Oakland coach Greg Kampe signs extension that will take him into his 70s
Greg Kampe and Oakland University have reached a deal on a contract extension that will take the men's head basketball coach beyond 40 years at the school.
Kampe was preparing to enter the last year of his contract in the 2022-23 season, but the new four-year deal, signed last week, gives him five more. He now will be under contract through the 2026-27 season.
Kampe confirmed the extension to The News on Monday night.
Kampe, 66, has coached Oakland since 1984, when he was 28, and the school was Division II. He has made the NCAA Tournament three times in Division I, in 2005, 2010 and 2011. In a recent interview with The News, Kampe admitted he never expected to spend his entire head-coaching career at Oakland.
"No, no, at that time in my career, I was gonna come to Oakland, win the championship the first year and be gone the second year," he said with a laugh. "Most people have to change areas and change places, and I was able to stay at the same place and grow professionally as the community around me grew.
"I don't think I would change that for anything."
In signing the extension, there is a good chance Kampe will eventually become the longest-current-tenured coach at a single Division I school. Finishing his 38th season, he just jumped into second place, after the retirement of Duke's Mike Krzyzewski. The leader at 47 seasons, Syracuse's Jim Boeheim, has hinted at retirement in the not-too-distant future.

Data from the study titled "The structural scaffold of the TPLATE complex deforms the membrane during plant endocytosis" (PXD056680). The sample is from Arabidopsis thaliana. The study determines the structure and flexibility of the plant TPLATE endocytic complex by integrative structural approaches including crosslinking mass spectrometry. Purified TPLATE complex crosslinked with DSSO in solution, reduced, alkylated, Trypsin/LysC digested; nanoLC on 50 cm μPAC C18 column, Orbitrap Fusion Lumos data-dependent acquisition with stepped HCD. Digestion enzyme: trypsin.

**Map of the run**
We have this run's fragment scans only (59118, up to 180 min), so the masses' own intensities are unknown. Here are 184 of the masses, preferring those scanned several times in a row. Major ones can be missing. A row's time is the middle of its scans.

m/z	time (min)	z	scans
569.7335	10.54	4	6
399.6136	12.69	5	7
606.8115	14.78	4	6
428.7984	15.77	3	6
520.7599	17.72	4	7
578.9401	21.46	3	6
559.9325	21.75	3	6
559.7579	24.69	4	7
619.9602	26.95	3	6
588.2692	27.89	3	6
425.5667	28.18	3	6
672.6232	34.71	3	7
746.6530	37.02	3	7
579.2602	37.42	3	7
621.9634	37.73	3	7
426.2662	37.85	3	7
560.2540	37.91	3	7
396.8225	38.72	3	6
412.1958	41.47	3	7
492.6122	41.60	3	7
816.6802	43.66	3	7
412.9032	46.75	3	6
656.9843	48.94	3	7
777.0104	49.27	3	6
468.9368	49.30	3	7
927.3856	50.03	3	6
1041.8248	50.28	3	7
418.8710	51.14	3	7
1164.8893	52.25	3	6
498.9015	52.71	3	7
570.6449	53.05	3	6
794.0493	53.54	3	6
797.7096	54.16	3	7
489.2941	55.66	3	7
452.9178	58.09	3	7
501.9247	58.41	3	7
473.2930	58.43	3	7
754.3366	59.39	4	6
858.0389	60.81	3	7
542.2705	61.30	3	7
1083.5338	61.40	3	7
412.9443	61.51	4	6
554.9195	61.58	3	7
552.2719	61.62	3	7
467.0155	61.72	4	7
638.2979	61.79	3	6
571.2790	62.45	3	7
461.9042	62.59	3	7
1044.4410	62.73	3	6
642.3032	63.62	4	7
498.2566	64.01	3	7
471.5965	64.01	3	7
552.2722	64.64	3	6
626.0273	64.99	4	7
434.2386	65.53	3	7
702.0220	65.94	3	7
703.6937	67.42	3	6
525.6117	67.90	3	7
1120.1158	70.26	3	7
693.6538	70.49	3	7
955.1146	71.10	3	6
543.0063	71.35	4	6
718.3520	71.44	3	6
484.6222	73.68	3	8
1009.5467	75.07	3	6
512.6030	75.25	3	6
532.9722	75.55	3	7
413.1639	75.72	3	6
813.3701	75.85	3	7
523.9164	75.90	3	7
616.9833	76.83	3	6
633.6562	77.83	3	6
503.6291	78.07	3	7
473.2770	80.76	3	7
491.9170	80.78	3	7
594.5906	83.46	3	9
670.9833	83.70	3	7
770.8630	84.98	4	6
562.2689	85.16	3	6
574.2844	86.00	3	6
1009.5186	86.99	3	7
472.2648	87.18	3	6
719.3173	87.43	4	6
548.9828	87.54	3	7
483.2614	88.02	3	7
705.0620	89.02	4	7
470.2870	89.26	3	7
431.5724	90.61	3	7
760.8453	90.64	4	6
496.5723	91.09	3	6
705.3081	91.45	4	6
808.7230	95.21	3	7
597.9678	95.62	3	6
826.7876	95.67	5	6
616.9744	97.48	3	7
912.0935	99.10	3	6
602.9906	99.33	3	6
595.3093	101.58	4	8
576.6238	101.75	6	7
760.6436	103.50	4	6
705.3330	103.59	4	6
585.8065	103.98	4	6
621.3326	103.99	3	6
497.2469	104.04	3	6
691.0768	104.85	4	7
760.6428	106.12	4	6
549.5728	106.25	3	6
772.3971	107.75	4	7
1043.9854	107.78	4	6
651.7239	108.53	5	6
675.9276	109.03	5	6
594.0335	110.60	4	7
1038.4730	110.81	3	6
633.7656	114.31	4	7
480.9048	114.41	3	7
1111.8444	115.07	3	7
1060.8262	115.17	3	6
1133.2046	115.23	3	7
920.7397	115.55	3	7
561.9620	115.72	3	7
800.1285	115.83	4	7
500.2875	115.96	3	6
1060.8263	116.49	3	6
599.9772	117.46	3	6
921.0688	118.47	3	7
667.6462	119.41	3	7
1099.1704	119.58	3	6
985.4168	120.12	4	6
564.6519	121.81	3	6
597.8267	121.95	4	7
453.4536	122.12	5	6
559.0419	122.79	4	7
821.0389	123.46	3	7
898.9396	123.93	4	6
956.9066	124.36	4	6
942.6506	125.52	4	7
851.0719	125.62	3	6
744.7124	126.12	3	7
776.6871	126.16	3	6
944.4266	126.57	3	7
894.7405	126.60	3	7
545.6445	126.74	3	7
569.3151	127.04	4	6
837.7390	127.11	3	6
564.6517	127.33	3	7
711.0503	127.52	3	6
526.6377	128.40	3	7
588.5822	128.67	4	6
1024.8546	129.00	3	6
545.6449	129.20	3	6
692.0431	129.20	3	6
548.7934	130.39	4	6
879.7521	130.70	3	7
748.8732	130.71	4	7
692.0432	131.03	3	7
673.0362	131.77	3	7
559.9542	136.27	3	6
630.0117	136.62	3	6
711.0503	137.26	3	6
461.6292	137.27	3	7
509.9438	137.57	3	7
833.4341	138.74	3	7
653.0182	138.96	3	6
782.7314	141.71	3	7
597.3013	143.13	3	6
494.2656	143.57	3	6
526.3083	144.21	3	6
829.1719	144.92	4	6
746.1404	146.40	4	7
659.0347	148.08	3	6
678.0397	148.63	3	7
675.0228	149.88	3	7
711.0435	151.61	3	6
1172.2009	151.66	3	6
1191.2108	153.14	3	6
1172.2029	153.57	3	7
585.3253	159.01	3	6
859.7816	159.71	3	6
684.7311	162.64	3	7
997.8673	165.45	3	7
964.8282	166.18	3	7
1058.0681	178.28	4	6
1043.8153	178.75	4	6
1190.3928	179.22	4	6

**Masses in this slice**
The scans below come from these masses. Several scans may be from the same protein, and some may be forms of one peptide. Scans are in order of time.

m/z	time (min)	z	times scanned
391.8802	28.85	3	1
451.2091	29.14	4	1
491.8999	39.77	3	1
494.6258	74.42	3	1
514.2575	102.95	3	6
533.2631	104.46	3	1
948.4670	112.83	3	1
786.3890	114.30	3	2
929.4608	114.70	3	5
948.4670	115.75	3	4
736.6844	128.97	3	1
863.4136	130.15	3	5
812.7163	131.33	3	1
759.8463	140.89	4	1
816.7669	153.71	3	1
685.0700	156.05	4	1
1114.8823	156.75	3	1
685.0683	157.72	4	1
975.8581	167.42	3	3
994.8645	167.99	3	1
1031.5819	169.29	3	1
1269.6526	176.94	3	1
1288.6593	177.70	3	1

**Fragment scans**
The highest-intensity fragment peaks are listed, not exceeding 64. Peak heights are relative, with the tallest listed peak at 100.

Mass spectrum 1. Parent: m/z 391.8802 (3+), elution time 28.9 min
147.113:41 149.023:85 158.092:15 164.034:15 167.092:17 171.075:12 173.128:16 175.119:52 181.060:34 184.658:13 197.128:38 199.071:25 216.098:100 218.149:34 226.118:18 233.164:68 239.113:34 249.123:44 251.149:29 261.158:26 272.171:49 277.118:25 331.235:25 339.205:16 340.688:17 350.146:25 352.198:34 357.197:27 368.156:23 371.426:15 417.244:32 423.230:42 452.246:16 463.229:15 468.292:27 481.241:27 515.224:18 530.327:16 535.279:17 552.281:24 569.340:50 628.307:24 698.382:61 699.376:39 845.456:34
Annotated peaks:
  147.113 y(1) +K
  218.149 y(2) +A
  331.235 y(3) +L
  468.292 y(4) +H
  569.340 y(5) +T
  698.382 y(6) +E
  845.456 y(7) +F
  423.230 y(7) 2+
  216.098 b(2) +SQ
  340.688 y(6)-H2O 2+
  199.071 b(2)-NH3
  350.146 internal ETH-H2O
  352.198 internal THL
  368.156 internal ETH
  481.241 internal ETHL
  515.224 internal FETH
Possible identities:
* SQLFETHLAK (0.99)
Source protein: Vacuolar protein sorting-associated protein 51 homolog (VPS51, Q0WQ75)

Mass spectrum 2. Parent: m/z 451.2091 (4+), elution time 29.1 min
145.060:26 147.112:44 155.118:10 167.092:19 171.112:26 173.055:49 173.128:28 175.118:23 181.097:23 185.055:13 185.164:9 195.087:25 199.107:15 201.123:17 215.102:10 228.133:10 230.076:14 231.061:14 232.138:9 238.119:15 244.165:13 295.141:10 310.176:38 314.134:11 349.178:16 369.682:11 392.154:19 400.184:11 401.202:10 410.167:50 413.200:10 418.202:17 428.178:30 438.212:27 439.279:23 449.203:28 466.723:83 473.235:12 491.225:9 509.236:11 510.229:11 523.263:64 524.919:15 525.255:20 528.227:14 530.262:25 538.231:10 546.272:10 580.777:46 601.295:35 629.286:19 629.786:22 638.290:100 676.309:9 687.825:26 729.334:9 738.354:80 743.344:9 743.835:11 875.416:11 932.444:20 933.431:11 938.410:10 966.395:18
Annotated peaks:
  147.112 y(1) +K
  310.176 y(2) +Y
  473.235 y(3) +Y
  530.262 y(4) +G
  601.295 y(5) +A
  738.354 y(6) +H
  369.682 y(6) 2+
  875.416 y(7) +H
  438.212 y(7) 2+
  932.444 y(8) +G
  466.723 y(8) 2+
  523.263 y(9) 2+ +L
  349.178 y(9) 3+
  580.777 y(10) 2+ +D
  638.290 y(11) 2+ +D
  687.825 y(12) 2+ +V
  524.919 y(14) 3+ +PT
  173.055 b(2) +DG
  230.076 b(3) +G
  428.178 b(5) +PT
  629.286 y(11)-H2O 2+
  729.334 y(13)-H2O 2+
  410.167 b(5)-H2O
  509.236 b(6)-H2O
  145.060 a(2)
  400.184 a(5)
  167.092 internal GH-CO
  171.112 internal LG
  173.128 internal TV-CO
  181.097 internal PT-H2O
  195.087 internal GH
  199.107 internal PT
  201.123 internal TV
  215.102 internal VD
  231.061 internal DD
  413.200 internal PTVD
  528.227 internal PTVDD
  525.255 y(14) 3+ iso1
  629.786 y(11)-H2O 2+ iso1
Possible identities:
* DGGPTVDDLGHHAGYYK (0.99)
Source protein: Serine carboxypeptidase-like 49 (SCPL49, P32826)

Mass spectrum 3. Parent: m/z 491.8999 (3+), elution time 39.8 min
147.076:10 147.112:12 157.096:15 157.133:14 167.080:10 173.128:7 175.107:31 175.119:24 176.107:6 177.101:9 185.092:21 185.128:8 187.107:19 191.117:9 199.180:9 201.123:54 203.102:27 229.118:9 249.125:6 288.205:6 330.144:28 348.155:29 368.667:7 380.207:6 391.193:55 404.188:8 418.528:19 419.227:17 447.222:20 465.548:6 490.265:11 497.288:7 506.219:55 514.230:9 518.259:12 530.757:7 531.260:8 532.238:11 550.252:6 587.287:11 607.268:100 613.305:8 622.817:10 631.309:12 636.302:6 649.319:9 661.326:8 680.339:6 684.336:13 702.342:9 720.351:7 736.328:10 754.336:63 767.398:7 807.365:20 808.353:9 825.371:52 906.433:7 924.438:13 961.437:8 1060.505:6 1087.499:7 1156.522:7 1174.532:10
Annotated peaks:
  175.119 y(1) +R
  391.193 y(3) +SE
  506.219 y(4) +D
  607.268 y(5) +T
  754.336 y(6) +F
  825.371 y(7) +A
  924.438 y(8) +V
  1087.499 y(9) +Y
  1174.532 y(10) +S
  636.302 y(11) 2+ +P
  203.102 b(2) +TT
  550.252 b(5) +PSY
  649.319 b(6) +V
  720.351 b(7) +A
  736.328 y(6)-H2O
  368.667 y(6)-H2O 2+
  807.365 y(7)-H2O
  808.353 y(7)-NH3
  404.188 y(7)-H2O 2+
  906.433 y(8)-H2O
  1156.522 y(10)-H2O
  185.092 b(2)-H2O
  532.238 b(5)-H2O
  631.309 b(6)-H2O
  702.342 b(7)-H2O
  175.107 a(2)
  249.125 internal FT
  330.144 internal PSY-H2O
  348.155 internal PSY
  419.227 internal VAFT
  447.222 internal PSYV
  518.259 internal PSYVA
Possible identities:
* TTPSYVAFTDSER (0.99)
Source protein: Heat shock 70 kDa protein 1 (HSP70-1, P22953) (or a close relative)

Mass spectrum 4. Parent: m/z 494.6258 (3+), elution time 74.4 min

With his 664 wins, Kampe is third among active Division I coaches at their current school, trailing only Boeheim (998) and Kampe's good friend, Michigan State coach Tom Izzo (666).
In 38 seasons, Kampe is 664-504, including 400-342 in the Division I era, since 1999-2000.
Kampe's new contract calls for a base salary just over $300,000, plus he receives the profits from one "buy game" per season. That game is at athletic director Steve Waterfield's discretion. Those "buy game" profits this past season amounted to another $80,000 for Kampe, who also receives money from summer camps.
His salary, all things considered, pushes $400,000 a year, which puts him just behind Western Michigan's Dwayne Stephens and Central Michigan's Tony Barbee ($420,000), and right around or slightly ahead of Eastern Michigan's Stan Heath ($375,000). Detroit Mercy coach Mike Davis' salary is unknown, as the university is private and not subject to open-records requests.
"I look forward to Greg continuing to lead the men's basketball program," Waterfield said in a statement to The News. "His leadership has resulted in decades of success on and off the court.
"As intercollegiate athletics continue to change, I am also pleased with how Greg plans to position the program for even more competitive success in the coming years within this ever-changing landscape."
Oakland was 20-12 last season, including 12-7 in the Horizon League, but lost to eventual champion Wright State in the Horizon League tournament quarterfinals.
Oakland returns key pieces in point guard Jalen Moore, forward Trey Townsend and sharp-shooter Blake Lampman. The Golden Grizzlies also received Wisconsin transfer Lorne Bowman II, a former Orchard Lake St. Mary's standout. But they lost Micah Parrish to the transfer portal and eventually San Diego State, and Jamal Cain, co-Horizon League player of the year, is gone, as well, after graduating.
Oakland continues to scour the transfer portal for one more impact player, ideally a wing.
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